Sure, zombies are really hot now – sorry, bloodsucking vampires. Just take a look at pop culture today and the stiffs are all over TV, movies, comics, video games, and even literature. Can zombie porn be far away? (Though, by the time this column comes out, I’m sure there will be some flick titled The Walking Head or Warm Bodies (Slapping Hardly) available to download at $16.99 on certain websites.)
But even without that cool kids cache, there’s one group of these creatures who are going to have a pretty busy year – spreading their musical innoculations from town to town and making three separate tours of America. Not bad for a couple of nice sexagenarian English lads from near St. Albans.
The Zombies career in the ’60s didn’t last long – only two full albums and a handful of singles and unfinished projects. They are best known for hits like “Time of the Season,” “She’s Not There,” “Tell Her No,” and “I Love You.” Their album Odessey and Oracle [sic] is widely considered a masterpiece and influential piece of pop rock.
But their influence has far outstripped their output, and since 2000 when original lineup vocalist Colin Blunstone and keyboardist/vocalist Rod Argent reconvened, they’ve played consistently all over the world to diehard fans old and new, and releasing both new studios albums, a live effort and a DVD. Their most recent CD is Breathe Out, Breathe In.
So where did their horrific moniker come from? One that – save for ZZ Top – a comprehensive music guide might be titled From Abba to the Zombies.
“The name was actually suggested by our original bass player. We were desperate for a name. And you know, I’m not even sure we knew what a zombie was! I’m not sure I know exactly now!” Blunstone told me from his home in England recently for a two part interview to come out next month in The Houston Press. “But once a name sticks to a band, and once it assumes the identity of that band, you aren’t thinking too deeply about what the word means. You just align it with the music.”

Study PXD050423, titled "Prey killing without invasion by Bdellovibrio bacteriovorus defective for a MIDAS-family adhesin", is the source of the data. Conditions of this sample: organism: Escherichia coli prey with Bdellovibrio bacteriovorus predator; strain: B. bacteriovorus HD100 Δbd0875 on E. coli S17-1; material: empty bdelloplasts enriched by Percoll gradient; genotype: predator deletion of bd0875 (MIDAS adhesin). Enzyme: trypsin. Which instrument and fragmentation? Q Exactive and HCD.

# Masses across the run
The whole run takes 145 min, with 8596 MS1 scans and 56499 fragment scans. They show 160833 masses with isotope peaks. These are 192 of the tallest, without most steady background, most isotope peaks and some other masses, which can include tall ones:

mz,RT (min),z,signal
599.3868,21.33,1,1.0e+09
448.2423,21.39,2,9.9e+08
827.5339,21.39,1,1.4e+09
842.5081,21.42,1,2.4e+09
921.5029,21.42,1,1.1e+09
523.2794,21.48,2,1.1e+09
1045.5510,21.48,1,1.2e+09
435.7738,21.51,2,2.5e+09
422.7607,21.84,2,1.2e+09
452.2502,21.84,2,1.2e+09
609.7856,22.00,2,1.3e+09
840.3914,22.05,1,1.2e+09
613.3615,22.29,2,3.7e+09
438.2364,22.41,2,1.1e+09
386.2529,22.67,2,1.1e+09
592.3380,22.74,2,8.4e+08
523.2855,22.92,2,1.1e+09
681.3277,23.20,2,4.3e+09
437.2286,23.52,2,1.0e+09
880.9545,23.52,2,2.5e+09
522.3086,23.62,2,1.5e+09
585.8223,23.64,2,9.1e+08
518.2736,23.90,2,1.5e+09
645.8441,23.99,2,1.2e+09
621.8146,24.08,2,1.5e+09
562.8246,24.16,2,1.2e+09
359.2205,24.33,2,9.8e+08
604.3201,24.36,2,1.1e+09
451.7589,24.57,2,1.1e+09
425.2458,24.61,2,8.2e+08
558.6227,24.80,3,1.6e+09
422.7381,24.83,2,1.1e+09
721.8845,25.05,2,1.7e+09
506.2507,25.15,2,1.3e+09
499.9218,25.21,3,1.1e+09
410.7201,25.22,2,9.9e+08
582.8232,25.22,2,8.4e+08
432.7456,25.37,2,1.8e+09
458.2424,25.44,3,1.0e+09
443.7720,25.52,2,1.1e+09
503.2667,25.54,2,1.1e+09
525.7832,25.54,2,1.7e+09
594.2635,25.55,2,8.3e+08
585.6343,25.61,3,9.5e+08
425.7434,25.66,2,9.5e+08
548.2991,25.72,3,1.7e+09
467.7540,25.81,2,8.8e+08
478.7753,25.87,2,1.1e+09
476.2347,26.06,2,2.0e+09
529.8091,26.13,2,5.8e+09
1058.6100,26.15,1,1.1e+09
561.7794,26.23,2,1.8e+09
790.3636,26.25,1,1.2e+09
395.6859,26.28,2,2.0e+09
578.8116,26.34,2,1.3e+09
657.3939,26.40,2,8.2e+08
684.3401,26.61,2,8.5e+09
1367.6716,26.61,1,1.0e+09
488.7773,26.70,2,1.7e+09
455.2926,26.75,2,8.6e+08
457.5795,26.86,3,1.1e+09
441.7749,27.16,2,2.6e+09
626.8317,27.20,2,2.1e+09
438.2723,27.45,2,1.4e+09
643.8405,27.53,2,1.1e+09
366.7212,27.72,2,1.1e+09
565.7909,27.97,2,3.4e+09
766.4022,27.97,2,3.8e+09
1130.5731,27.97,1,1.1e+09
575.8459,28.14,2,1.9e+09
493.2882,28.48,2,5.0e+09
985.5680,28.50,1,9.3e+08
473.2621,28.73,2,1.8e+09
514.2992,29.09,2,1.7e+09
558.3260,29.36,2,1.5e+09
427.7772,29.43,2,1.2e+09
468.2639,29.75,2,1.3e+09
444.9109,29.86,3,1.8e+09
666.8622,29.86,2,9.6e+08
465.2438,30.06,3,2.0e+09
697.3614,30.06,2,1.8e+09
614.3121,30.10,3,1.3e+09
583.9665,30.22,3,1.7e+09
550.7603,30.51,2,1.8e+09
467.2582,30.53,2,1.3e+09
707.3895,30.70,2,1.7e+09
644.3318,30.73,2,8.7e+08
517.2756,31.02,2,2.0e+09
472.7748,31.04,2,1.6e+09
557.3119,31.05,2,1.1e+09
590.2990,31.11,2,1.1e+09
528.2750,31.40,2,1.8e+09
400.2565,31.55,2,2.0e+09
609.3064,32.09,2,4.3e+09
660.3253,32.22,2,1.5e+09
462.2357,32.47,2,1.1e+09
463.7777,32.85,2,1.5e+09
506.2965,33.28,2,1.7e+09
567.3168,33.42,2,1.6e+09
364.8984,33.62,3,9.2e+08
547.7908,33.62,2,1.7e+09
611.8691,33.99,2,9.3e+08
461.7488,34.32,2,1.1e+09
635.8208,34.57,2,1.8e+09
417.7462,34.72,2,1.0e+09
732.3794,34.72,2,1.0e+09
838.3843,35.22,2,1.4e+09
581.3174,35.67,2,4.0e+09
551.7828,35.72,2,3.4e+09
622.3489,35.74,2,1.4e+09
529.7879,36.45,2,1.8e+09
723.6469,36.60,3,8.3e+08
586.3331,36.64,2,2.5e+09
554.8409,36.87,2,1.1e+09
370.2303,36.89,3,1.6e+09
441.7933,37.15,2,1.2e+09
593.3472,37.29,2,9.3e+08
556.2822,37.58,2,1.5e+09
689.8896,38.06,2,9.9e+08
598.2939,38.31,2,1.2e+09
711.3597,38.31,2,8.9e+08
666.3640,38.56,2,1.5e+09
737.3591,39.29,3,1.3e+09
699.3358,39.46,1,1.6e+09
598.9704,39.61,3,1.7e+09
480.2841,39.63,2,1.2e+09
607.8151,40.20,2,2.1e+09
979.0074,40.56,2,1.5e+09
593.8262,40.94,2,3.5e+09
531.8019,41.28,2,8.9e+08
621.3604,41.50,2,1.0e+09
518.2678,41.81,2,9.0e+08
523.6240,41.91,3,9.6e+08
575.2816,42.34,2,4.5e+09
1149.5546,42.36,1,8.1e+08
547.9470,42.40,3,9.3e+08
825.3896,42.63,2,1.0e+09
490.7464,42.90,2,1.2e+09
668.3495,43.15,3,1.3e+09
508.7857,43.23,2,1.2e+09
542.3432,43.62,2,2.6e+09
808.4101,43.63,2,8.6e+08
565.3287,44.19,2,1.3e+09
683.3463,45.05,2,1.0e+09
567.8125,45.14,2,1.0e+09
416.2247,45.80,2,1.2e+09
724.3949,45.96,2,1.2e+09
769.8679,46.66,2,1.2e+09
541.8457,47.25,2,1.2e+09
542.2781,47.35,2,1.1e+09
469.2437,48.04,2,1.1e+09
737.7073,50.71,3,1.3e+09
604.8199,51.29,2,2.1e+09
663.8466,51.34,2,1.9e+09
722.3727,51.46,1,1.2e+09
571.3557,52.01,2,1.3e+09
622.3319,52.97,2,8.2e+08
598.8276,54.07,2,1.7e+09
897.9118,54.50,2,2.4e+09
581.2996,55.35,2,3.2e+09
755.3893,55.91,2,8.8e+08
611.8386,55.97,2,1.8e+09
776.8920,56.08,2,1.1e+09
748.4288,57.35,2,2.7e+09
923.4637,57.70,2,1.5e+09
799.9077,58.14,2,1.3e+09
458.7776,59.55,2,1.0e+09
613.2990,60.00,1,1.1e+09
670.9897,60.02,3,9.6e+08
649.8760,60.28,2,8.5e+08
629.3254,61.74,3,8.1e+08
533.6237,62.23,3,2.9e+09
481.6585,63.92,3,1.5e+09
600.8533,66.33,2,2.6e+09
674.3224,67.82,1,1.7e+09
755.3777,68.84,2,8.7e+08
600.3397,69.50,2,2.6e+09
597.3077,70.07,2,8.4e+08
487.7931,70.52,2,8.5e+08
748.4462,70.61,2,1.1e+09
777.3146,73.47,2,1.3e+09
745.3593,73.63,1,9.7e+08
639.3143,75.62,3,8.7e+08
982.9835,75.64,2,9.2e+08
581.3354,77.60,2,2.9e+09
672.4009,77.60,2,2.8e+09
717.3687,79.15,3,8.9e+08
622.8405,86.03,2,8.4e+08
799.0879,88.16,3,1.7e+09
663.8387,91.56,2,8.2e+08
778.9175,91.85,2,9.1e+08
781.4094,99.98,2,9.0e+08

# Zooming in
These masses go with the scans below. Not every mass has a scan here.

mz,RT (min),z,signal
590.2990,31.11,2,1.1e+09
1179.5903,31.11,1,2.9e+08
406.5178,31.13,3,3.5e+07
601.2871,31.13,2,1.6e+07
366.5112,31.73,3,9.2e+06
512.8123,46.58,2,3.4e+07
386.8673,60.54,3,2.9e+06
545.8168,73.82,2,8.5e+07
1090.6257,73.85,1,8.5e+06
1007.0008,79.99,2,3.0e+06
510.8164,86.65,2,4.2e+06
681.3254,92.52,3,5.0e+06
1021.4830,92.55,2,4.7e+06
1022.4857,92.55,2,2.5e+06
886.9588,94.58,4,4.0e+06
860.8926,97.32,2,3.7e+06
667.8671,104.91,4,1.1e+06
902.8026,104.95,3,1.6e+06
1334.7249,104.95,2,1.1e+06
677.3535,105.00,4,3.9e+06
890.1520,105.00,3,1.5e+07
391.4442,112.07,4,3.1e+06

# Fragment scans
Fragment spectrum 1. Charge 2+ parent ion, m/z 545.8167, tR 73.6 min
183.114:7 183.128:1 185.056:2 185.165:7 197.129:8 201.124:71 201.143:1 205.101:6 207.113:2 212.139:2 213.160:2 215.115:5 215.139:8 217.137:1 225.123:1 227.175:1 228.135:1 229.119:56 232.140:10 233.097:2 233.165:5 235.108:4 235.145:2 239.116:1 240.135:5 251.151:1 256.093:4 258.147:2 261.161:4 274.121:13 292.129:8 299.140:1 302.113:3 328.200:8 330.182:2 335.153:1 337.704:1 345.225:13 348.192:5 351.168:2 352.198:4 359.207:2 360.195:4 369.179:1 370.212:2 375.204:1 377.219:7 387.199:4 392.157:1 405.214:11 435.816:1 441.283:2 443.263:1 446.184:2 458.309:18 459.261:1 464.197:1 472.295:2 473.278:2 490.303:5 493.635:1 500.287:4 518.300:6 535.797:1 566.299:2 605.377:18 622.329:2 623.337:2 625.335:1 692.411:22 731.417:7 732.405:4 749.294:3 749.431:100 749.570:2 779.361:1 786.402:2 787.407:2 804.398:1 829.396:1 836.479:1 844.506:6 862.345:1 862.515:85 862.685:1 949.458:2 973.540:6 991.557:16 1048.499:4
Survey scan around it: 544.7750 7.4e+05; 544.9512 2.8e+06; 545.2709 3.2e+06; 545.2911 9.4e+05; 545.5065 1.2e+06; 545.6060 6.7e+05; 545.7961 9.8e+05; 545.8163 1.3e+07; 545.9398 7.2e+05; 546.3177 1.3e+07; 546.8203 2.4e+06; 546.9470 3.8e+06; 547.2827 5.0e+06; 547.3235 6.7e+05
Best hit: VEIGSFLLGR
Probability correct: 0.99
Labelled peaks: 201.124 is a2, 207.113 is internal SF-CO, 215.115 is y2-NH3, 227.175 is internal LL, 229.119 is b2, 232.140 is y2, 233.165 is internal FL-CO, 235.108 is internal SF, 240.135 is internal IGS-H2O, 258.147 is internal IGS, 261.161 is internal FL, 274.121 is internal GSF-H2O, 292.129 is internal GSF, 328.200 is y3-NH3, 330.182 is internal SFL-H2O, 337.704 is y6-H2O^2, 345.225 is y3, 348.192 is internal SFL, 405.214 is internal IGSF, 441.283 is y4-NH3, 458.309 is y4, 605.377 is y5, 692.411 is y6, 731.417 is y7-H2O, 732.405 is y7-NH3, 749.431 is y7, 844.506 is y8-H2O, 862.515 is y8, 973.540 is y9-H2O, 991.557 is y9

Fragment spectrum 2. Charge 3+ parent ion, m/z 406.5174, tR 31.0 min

The Zombies are certainly one of my favorite classic rock bands, and I got to see them in a small club in 2004 after interviewing Rod Argent and spent a little time with them after the show as they laughed and chatted with a small, but dedicated crowd. One couple had driven eight hours just to be there, clutching their copy of the import-only box set Zombie Heaven.
Ironically, when “Time of the Season” became a huge radio hit in the U.S. in 1968 (after keyboardist Al Kooper, a fan, pushed for the stateside release of Odessey and Oracle), the original Zombies had already broken up!
So if those lumbering, slathering, grey-skinned beings on screens all over can have a second life, so can the British Invasion’s most criminally underrated bands. Coming to haunt you, sometime soon.
Check out The Zombies official website here.